These are not exactly typical holiday photos, but the book is still a product of that desire to give a report on where you went and what you saw over there, to show what you brought back from your trip. There’s no text to explain anything. As such, Tobiko relates to the tradition of a tourist’s photos collected and presented in an album or a slideshow.
Almost all pictures are taken in daytime, in a neutral flat light. Here are many still scenes, of street corners and abandoned cars. Only a few people can be seen, usually standing, waiting to cross the road.
Harhoff finds stripes or blocks of vivid colour against grey backgrounds. She shows long intertwines of overhead cables, strange road markings, and street signs in Japanese characters; intersecting surfaces, textures and patterns. She’s also interested in containers, packaging and things wrapped up and hidden. All this attention to detail works together to suggest codes to be deciphered and mysteries to be solved. Insightful and particular findings of an investigation.
These slow, careful observations of an outsider convey the feel of a flaneur slowly exploring side streets of local districts detecting patterns and repetitions; making sense of a foreign place. The book subtly assembles its own simulation of the city, impressionist and fleeting. The inclusion of a loose local transport map in Japanese feels like a false clue, indecipherable. The title, too, which translates as Flying fish roe’, is hard to explain.
The book comes in elegant, clear and simple design that presents its series of images in an unforced, uncluttered way. It’s well-produced, with hand-stitched, soft covers and french folded pages. Images are all printed recto only, full page. It’s not an ambitious design, and some variation in layout may have been more effective in shifting emphasis and guiding the viewer’s attention.
Tobiko is a good example of what can be done with a self-published book without making it an extravagantly over-designed production. The book doesn’t try hard to impress and its grey cover doesn’t stand out on a table of books, but it rewards patient attention.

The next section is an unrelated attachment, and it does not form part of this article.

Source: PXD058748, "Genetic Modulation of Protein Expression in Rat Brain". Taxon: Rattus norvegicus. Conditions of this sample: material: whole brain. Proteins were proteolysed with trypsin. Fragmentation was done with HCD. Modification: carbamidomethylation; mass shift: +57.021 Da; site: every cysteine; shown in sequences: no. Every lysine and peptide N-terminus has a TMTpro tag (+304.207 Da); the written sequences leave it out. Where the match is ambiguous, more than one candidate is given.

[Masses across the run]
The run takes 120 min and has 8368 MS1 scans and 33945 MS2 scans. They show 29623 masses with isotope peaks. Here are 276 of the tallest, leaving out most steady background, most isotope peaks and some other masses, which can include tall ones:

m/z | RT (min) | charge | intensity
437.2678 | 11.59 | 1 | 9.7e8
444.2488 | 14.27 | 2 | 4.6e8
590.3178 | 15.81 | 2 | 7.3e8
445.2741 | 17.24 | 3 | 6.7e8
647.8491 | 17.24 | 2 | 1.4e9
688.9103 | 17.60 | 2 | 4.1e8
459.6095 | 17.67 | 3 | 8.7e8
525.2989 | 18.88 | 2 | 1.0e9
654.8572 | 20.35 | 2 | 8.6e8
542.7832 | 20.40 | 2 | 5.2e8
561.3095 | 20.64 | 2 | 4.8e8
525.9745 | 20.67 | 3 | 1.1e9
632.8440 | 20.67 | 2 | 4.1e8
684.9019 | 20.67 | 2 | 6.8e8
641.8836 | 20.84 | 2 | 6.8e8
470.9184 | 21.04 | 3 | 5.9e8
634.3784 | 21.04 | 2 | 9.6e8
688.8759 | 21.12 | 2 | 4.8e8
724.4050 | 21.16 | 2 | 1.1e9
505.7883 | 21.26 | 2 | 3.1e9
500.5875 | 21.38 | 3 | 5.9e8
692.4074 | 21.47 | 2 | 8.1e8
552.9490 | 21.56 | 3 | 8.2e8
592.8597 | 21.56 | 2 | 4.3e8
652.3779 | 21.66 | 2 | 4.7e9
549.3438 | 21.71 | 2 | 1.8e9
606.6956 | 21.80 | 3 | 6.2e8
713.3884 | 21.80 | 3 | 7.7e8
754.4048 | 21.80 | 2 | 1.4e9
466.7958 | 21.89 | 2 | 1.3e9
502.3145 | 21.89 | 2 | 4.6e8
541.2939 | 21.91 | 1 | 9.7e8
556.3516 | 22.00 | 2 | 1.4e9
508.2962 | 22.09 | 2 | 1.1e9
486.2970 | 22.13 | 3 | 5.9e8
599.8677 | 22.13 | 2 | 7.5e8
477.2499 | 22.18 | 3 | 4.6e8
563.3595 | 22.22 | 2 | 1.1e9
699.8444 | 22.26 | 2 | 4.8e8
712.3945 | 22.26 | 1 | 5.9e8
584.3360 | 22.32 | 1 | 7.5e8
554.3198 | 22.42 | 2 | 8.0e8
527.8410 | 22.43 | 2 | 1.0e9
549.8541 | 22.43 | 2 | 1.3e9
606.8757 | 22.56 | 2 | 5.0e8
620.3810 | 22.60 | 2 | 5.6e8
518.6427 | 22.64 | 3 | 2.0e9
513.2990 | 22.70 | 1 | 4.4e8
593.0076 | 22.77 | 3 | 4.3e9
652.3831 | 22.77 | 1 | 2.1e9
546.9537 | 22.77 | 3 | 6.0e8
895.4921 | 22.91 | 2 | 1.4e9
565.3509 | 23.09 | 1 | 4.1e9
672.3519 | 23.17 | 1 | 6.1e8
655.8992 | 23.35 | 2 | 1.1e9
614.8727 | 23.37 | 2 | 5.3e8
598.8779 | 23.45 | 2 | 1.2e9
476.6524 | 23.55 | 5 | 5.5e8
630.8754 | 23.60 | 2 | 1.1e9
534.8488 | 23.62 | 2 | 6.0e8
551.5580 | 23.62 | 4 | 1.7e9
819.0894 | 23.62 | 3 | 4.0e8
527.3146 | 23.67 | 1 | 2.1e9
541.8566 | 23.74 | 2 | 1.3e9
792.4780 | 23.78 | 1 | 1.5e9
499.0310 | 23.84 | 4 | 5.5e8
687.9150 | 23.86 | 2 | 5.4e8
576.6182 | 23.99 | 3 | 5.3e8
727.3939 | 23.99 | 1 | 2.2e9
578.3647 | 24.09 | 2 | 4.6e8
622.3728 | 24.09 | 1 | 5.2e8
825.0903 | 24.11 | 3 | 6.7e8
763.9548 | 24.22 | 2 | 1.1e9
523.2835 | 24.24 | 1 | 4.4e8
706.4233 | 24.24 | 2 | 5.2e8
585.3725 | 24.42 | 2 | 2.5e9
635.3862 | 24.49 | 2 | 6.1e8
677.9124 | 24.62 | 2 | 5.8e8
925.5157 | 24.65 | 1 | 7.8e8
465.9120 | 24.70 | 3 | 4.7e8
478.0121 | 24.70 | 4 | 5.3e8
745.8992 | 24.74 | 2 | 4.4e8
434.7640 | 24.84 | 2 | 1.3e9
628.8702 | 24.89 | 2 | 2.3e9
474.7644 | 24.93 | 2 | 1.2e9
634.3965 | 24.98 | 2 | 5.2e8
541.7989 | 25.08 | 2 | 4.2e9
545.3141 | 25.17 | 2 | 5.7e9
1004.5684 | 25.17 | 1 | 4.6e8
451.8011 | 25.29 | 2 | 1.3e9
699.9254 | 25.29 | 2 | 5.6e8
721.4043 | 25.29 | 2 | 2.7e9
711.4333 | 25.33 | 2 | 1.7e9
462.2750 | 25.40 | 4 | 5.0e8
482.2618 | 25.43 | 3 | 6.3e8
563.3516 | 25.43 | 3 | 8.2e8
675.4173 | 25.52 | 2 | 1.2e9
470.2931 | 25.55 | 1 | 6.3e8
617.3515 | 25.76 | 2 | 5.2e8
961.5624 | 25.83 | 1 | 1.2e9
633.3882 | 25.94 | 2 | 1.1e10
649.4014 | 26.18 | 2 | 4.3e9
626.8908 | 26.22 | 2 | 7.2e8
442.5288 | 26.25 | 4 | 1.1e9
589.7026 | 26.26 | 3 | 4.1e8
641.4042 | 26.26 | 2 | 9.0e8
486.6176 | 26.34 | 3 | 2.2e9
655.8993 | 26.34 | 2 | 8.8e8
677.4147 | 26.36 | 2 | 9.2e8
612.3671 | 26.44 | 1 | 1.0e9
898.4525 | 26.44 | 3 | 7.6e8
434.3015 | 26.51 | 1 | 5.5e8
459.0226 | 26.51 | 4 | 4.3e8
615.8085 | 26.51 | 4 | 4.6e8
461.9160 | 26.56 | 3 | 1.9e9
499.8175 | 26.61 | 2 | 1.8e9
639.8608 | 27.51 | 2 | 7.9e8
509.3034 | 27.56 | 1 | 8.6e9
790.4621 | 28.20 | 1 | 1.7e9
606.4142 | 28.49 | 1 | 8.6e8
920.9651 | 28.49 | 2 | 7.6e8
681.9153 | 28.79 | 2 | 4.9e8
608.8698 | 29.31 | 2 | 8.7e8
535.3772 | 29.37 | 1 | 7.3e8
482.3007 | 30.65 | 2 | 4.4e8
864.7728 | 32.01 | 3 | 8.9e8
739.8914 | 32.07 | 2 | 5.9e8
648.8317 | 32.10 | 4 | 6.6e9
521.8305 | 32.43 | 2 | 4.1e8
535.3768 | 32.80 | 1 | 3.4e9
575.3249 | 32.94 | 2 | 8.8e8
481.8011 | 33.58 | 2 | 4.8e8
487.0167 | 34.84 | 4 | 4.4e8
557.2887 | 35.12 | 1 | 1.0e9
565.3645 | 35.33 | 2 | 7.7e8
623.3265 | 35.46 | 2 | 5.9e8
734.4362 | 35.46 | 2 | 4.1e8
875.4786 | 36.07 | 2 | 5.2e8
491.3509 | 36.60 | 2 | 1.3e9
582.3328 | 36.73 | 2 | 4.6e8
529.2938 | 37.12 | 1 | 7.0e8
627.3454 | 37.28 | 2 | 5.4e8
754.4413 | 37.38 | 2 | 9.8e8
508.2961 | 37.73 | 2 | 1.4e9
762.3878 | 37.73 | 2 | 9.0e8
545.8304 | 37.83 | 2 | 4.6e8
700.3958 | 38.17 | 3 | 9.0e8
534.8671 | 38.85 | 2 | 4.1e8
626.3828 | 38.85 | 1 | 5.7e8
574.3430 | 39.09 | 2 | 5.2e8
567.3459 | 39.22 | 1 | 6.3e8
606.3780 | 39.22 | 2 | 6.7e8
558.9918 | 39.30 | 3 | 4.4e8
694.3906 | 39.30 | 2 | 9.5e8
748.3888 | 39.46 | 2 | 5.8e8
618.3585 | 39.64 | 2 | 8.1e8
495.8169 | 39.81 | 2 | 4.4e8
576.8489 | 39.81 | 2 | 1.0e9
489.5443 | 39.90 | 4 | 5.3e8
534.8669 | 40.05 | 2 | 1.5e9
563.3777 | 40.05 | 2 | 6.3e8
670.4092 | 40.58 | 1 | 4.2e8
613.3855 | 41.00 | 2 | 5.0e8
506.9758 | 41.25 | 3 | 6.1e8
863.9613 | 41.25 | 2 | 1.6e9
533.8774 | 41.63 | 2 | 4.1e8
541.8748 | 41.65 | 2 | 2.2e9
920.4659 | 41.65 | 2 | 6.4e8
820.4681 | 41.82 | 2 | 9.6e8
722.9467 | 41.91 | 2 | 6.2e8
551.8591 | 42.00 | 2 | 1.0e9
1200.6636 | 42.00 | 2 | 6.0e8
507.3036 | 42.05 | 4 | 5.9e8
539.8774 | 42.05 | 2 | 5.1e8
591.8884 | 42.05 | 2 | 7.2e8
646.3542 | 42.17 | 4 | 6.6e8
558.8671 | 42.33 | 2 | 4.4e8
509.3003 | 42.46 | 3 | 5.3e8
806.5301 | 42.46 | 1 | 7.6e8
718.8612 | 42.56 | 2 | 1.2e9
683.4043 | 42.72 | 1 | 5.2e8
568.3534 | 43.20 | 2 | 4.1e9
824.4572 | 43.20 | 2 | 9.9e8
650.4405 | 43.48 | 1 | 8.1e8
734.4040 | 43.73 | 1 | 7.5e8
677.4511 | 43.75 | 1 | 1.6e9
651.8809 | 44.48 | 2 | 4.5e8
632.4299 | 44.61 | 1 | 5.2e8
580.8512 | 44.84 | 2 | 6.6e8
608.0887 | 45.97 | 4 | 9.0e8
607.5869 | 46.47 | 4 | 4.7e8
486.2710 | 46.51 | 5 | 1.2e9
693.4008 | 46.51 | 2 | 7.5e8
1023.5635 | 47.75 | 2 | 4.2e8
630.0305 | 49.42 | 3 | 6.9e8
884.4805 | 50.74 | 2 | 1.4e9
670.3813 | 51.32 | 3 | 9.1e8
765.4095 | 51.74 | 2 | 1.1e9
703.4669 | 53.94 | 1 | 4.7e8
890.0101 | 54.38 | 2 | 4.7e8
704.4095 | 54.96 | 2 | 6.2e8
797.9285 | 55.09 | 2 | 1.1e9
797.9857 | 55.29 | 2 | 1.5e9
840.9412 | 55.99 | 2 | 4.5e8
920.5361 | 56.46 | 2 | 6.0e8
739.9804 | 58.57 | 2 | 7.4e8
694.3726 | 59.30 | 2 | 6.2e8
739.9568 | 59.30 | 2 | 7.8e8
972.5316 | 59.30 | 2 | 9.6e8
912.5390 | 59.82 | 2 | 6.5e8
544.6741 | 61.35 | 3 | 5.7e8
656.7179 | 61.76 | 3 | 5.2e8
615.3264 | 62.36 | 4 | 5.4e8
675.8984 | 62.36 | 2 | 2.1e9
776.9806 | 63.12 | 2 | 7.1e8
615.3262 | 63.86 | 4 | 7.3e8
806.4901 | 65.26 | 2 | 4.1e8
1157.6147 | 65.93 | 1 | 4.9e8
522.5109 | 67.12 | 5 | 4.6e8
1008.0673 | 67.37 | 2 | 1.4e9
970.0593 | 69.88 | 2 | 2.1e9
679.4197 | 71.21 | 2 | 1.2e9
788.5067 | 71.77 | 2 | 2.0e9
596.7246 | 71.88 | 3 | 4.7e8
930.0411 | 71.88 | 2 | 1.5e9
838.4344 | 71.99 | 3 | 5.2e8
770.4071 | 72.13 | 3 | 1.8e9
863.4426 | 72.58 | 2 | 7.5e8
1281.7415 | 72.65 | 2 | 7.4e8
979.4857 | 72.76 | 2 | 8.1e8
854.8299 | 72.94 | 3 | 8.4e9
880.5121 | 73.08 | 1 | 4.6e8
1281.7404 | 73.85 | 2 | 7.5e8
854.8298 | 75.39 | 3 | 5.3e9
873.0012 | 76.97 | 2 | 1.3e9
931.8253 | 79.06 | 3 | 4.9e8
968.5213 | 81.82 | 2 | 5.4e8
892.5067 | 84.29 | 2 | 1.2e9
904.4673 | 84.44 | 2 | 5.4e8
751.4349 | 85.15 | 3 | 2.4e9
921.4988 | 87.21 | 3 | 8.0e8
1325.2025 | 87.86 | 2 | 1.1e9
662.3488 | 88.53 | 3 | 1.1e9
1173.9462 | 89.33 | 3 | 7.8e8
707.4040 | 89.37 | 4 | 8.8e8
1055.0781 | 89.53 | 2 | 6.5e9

Designed and sequenced, printed, stitched and trimmed! Now at last I can hold a finished copy in my hand and my book feels real for the first time.
I took these photos on a trip last summer to the Åland Islands,, scattered and remote in the Baltic Sea between Finland and Sweden. Across the archipelago I came across these hidden, mysterious and dreamlike landscapes: a high rocky outcrop, a lonely stony shore, a deep woodland thickly furred with lichen. All found by chance, guided by curiosity and what catches the eye. Around the shoreline and into the woods, going deeper and getting to the heart.
I wanted to try to recreate something of the feel of these places within the close, intimate confines of a book.
I called it Nordic Songs & Fairytales because I wanted to make believe that mythical tales might take place here.
A small softbound book seemed best because this was no great expedition. More of a slow and soft exploration without maps, a few steps away, slightly off the beaten track. A magical world might be closer at hand and more easily found than you think.